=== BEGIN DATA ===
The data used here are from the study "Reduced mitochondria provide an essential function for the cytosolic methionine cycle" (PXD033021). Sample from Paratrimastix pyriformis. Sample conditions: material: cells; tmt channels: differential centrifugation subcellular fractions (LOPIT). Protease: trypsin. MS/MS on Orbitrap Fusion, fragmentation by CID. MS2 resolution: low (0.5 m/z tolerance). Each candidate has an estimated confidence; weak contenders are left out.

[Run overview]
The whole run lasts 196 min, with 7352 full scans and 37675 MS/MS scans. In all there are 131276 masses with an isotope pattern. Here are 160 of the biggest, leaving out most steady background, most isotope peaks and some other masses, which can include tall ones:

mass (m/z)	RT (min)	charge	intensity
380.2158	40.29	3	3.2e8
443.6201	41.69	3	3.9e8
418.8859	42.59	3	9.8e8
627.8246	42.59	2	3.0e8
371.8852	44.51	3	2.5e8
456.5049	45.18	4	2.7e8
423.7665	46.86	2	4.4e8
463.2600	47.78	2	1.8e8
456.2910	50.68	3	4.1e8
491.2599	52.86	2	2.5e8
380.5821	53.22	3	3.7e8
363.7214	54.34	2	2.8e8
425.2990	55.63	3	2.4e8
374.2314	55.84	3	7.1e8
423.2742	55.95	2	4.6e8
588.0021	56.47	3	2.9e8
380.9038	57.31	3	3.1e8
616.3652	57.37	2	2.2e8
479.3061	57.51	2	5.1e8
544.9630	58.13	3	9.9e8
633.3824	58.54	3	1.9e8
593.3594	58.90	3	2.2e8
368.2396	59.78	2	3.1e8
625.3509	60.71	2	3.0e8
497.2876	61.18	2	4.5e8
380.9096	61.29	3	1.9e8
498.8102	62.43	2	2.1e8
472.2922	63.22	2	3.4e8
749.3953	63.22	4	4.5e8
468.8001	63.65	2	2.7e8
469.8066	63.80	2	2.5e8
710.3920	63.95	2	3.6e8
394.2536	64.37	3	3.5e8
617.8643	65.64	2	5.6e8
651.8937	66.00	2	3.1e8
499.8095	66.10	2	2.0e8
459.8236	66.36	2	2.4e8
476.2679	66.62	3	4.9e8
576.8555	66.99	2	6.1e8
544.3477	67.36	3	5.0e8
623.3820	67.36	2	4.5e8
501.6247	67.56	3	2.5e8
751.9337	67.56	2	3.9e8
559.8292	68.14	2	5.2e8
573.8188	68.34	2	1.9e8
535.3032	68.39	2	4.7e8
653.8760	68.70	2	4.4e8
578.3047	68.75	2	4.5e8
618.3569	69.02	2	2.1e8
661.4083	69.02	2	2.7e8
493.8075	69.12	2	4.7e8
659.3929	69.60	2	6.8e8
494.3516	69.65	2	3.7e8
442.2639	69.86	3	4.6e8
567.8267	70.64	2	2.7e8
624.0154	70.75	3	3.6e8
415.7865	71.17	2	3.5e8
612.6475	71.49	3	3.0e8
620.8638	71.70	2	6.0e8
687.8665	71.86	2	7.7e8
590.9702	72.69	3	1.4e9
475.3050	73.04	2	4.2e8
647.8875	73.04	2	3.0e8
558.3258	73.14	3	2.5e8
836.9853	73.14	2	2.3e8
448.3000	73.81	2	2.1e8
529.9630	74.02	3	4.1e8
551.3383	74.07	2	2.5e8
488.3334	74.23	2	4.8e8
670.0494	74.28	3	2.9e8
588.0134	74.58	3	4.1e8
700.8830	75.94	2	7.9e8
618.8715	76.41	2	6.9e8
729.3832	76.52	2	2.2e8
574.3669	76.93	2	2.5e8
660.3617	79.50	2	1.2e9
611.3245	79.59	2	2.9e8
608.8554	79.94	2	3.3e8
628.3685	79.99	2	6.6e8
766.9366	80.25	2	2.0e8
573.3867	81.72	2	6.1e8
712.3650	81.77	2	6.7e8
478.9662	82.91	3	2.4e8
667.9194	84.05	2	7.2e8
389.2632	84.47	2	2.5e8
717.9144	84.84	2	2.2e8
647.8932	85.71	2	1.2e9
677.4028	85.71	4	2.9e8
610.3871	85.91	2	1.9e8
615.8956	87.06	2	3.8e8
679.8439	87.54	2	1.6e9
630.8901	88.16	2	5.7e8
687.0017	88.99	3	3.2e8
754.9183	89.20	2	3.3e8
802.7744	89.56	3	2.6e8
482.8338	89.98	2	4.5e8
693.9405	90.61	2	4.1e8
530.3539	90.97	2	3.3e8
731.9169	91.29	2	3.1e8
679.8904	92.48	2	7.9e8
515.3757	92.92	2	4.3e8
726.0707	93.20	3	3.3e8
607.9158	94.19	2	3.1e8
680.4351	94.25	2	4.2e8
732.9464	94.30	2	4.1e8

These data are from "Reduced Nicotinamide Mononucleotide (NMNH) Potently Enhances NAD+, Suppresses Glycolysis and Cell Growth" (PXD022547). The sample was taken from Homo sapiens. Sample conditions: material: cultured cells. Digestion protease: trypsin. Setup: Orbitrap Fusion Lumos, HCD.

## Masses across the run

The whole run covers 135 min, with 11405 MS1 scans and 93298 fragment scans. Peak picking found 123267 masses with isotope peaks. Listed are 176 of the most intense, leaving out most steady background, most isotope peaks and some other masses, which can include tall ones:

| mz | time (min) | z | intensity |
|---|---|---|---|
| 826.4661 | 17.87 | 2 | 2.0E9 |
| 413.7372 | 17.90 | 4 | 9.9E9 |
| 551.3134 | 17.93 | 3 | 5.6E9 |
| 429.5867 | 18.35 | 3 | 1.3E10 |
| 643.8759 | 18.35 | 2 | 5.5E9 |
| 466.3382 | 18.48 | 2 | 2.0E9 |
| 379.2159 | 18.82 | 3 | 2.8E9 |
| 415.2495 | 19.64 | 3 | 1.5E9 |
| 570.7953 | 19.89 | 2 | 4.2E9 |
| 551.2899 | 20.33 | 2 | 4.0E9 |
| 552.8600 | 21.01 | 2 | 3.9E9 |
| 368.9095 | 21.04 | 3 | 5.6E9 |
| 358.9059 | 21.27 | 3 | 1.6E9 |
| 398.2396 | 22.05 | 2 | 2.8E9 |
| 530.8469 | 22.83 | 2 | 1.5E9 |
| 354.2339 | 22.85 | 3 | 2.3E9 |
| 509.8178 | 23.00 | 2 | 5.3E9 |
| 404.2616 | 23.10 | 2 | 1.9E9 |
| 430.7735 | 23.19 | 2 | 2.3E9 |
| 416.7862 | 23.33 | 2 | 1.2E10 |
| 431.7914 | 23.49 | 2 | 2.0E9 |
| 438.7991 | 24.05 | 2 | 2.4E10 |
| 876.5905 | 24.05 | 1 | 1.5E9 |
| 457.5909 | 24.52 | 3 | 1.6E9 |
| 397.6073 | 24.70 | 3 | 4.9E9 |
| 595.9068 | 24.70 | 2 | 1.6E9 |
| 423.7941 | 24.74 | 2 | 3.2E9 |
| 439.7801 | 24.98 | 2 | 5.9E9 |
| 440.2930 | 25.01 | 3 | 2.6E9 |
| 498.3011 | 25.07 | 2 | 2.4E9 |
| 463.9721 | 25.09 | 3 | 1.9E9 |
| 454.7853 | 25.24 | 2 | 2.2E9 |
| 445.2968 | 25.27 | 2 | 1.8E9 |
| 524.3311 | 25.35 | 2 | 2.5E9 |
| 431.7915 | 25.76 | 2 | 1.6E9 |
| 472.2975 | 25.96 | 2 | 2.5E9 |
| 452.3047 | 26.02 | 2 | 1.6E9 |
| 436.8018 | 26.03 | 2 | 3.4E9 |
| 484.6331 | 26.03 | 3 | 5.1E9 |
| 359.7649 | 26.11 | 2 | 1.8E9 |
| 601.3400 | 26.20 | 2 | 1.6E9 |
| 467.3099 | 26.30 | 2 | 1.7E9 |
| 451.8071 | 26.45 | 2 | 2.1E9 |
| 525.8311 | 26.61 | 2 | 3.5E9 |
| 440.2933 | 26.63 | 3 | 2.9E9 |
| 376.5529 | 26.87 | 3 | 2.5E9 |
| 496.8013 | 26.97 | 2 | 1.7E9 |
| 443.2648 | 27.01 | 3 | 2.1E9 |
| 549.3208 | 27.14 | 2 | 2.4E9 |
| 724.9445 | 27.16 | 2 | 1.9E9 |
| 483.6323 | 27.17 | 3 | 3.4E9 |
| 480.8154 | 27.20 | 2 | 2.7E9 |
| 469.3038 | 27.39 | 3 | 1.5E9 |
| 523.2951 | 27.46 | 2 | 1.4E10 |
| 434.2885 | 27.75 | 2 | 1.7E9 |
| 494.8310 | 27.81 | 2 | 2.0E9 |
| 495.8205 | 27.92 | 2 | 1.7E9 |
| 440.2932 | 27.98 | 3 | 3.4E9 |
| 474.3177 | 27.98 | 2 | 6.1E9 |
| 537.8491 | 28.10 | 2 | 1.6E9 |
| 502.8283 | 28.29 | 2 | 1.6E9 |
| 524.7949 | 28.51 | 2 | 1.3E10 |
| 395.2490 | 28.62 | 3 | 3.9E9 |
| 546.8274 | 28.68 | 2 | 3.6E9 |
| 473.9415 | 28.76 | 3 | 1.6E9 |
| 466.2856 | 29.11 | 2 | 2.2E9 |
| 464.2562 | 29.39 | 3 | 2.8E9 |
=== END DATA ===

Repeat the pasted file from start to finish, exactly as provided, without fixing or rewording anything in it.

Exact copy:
The data used here are from the study "Reduced mitochondria provide an essential function for the cytosolic methionine cycle" (PXD033021). Sample from Paratrimastix pyriformis. Sample conditions: material: cells; tmt channels: differential centrifugation subcellular fractions (LOPIT). Protease: trypsin. MS/MS on Orbitrap Fusion, fragmentation by CID. MS2 resolution: low (0.5 m/z tolerance). Each candidate has an estimated confidence; weak contenders are left out.

[Run overview]
The whole run lasts 196 min, with 7352 full scans and 37675 MS/MS scans. In all there are 131276 masses with an isotope pattern. Here are 160 of the biggest, leaving out most steady background, most isotope peaks and some other masses, which can include tall ones:

mass (m/z)	RT (min)	charge	intensity
380.2158	40.29	3	3.2e8
443.6201	41.69	3	3.9e8
418.8859	42.59	3	9.8e8
627.8246	42.59	2	3.0e8
371.8852	44.51	3	2.5e8
456.5049	45.18	4	2.7e8
423.7665	46.86	2	4.4e8
463.2600	47.78	2	1.8e8
456.2910	50.68	3	4.1e8
491.2599	52.86	2	2.5e8
380.5821	53.22	3	3.7e8
363.7214	54.34	2	2.8e8
425.2990	55.63	3	2.4e8
374.2314	55.84	3	7.1e8
423.2742	55.95	2	4.6e8
588.0021	56.47	3	2.9e8
380.9038	57.31	3	3.1e8
616.3652	57.37	2	2.2e8
479.3061	57.51	2	5.1e8
544.9630	58.13	3	9.9e8
633.3824	58.54	3	1.9e8
593.3594	58.90	3	2.2e8
368.2396	59.78	2	3.1e8
625.3509	60.71	2	3.0e8
497.2876	61.18	2	4.5e8
380.9096	61.29	3	1.9e8
498.8102	62.43	2	2.1e8
472.2922	63.22	2	3.4e8
749.3953	63.22	4	4.5e8
468.8001	63.65	2	2.7e8
469.8066	63.80	2	2.5e8
710.3920	63.95	2	3.6e8
394.2536	64.37	3	3.5e8
617.8643	65.64	2	5.6e8
651.8937	66.00	2	3.1e8
499.8095	66.10	2	2.0e8
459.8236	66.36	2	2.4e8
476.2679	66.62	3	4.9e8
576.8555	66.99	2	6.1e8
544.3477	67.36	3	5.0e8
623.3820	67.36	2	4.5e8
501.6247	67.56	3	2.5e8
751.9337	67.56	2	3.9e8
559.8292	68.14	2	5.2e8
573.8188	68.34	2	1.9e8
535.3032	68.39	2	4.7e8
653.8760	68.70	2	4.4e8
578.3047	68.75	2	4.5e8
618.3569	69.02	2	2.1e8
661.4083	69.02	2	2.7e8
493.8075	69.12	2	4.7e8
659.3929	69.60	2	6.8e8
494.3516	69.65	2	3.7e8
442.2639	69.86	3	4.6e8
567.8267	70.64	2	2.7e8
624.0154	70.75	3	3.6e8
415.7865	71.17	2	3.5e8
612.6475	71.49	3	3.0e8
620.8638	71.70	2	6.0e8
687.8665	71.86	2	7.7e8
590.9702	72.69	3	1.4e9
475.3050	73.04	2	4.2e8
647.8875	73.04	2	3.0e8
558.3258	73.14	3	2.5e8
836.9853	73.14	2	2.3e8
448.3000	73.81	2	2.1e8
529.9630	74.02	3	4.1e8
551.3383	74.07	2	2.5e8
488.3334	74.23	2	4.8e8
670.0494	74.28	3	2.9e8
588.0134	74.58	3	4.1e8
700.8830	75.94	2	7.9e8
618.8715	76.41	2	6.9e8
729.3832	76.52	2	2.2e8
574.3669	76.93	2	2.5e8
660.3617	79.50	2	1.2e9
611.3245	79.59	2	2.9e8
608.8554	79.94	2	3.3e8
628.3685	79.99	2	6.6e8
766.9366	80.25	2	2.0e8
573.3867	81.72	2	6.1e8
712.3650	81.77	2	6.7e8
478.9662	82.91	3	2.4e8
667.9194	84.05	2	7.2e8
389.2632	84.47	2	2.5e8
717.9144	84.84	2	2.2e8
647.8932	85.71	2	1.2e9
677.4028	85.71	4	2.9e8
610.3871	85.91	2	1.9e8
615.8956	87.06	2	3.8e8
679.8439	87.54	2	1.6e9
630.8901	88.16	2	5.7e8
687.0017	88.99	3	3.2e8
754.9183	89.20	2	3.3e8
802.7744	89.56	3	2.6e8
482.8338	89.98	2	4.5e8
693.9405	90.61	2	4.1e8
530.3539	90.97	2	3.3e8
731.9169	91.29	2	3.1e8
679.8904	92.48	2	7.9e8
515.3757	92.92	2	4.3e8
726.0707	93.20	3	3.3e8
607.9158	94.19	2	3.1e8
680.4351	94.25	2	4.2e8
732.9464	94.30	2	4.1e8

These data are from "Reduced Nicotinamide Mononucleotide (NMNH) Potently Enhances NAD+, Suppresses Glycolysis and Cell Growth" (PXD022547). The sample was taken from Homo sapiens. Sample conditions: material: cultured cells. Digestion protease: trypsin. Setup: Orbitrap Fusion Lumos, HCD.

## Masses across the run

The whole run covers 135 min, with 11405 MS1 scans and 93298 fragment scans. Peak picking found 123267 masses with isotope peaks. Listed are 176 of the most intense, leaving out most steady background, most isotope peaks and some other masses, which can include tall ones:

| mz | time (min) | z | intensity |
|---|---|---|---|
| 826.4661 | 17.87 | 2 | 2.0E9 |
| 413.7372 | 17.90 | 4 | 9.9E9 |
| 551.3134 | 17.93 | 3 | 5.6E9 |
| 429.5867 | 18.35 | 3 | 1.3E10 |
| 643.8759 | 18.35 | 2 | 5.5E9 |
| 466.3382 | 18.48 | 2 | 2.0E9 |
| 379.2159 | 18.82 | 3 | 2.8E9 |
| 415.2495 | 19.64 | 3 | 1.5E9 |
| 570.7953 | 19.89 | 2 | 4.2E9 |
| 551.2899 | 20.33 | 2 | 4.0E9 |
| 552.8600 | 21.01 | 2 | 3.9E9 |
| 368.9095 | 21.04 | 3 | 5.6E9 |
| 358.9059 | 21.27 | 3 | 1.6E9 |
| 398.2396 | 22.05 | 2 | 2.8E9 |
| 530.8469 | 22.83 | 2 | 1.5E9 |
| 354.2339 | 22.85 | 3 | 2.3E9 |
| 509.8178 | 23.00 | 2 | 5.3E9 |
| 404.2616 | 23.10 | 2 | 1.9E9 |
| 430.7735 | 23.19 | 2 | 2.3E9 |
| 416.7862 | 23.33 | 2 | 1.2E10 |
| 431.7914 | 23.49 | 2 | 2.0E9 |
| 438.7991 | 24.05 | 2 | 2.4E10 |
| 876.5905 | 24.05 | 1 | 1.5E9 |
| 457.5909 | 24.52 | 3 | 1.6E9 |
| 397.6073 | 24.70 | 3 | 4.9E9 |
| 595.9068 | 24.70 | 2 | 1.6E9 |
| 423.7941 | 24.74 | 2 | 3.2E9 |
| 439.7801 | 24.98 | 2 | 5.9E9 |
| 440.2930 | 25.01 | 3 | 2.6E9 |
| 498.3011 | 25.07 | 2 | 2.4E9 |
| 463.9721 | 25.09 | 3 | 1.9E9 |
| 454.7853 | 25.24 | 2 | 2.2E9 |
| 445.2968 | 25.27 | 2 | 1.8E9 |
| 524.3311 | 25.35 | 2 | 2.5E9 |
| 431.7915 | 25.76 | 2 | 1.6E9 |
| 472.2975 | 25.96 | 2 | 2.5E9 |
| 452.3047 | 26.02 | 2 | 1.6E9 |
| 436.8018 | 26.03 | 2 | 3.4E9 |
| 484.6331 | 26.03 | 3 | 5.1E9 |
| 359.7649 | 26.11 | 2 | 1.8E9 |
| 601.3400 | 26.20 | 2 | 1.6E9 |
| 467.3099 | 26.30 | 2 | 1.7E9 |
| 451.8071 | 26.45 | 2 | 2.1E9 |
| 525.8311 | 26.61 | 2 | 3.5E9 |
| 440.2933 | 26.63 | 3 | 2.9E9 |
| 376.5529 | 26.87 | 3 | 2.5E9 |
| 496.8013 | 26.97 | 2 | 1.7E9 |
| 443.2648 | 27.01 | 3 | 2.1E9 |
| 549.3208 | 27.14 | 2 | 2.4E9 |
| 724.9445 | 27.16 | 2 | 1.9E9 |
| 483.6323 | 27.17 | 3 | 3.4E9 |
| 480.8154 | 27.20 | 2 | 2.7E9 |
| 469.3038 | 27.39 | 3 | 1.5E9 |
| 523.2951 | 27.46 | 2 | 1.4E10 |
| 434.2885 | 27.75 | 2 | 1.7E9 |
| 494.8310 | 27.81 | 2 | 2.0E9 |
| 495.8205 | 27.92 | 2 | 1.7E9 |
| 440.2932 | 27.98 | 3 | 3.4E9 |
| 474.3177 | 27.98 | 2 | 6.1E9 |
| 537.8491 | 28.10 | 2 | 1.6E9 |
| 502.8283 | 28.29 | 2 | 1.6E9 |
| 524.7949 | 28.51 | 2 | 1.3E10 |
| 395.2490 | 28.62 | 3 | 3.9E9 |
| 546.8274 | 28.68 | 2 | 3.6E9 |
| 473.9415 | 28.76 | 3 | 1.6E9 |
| 466.2856 | 29.11 | 2 | 2.2E9 |
| 464.2562 | 29.39 | 3 | 2.8E9 |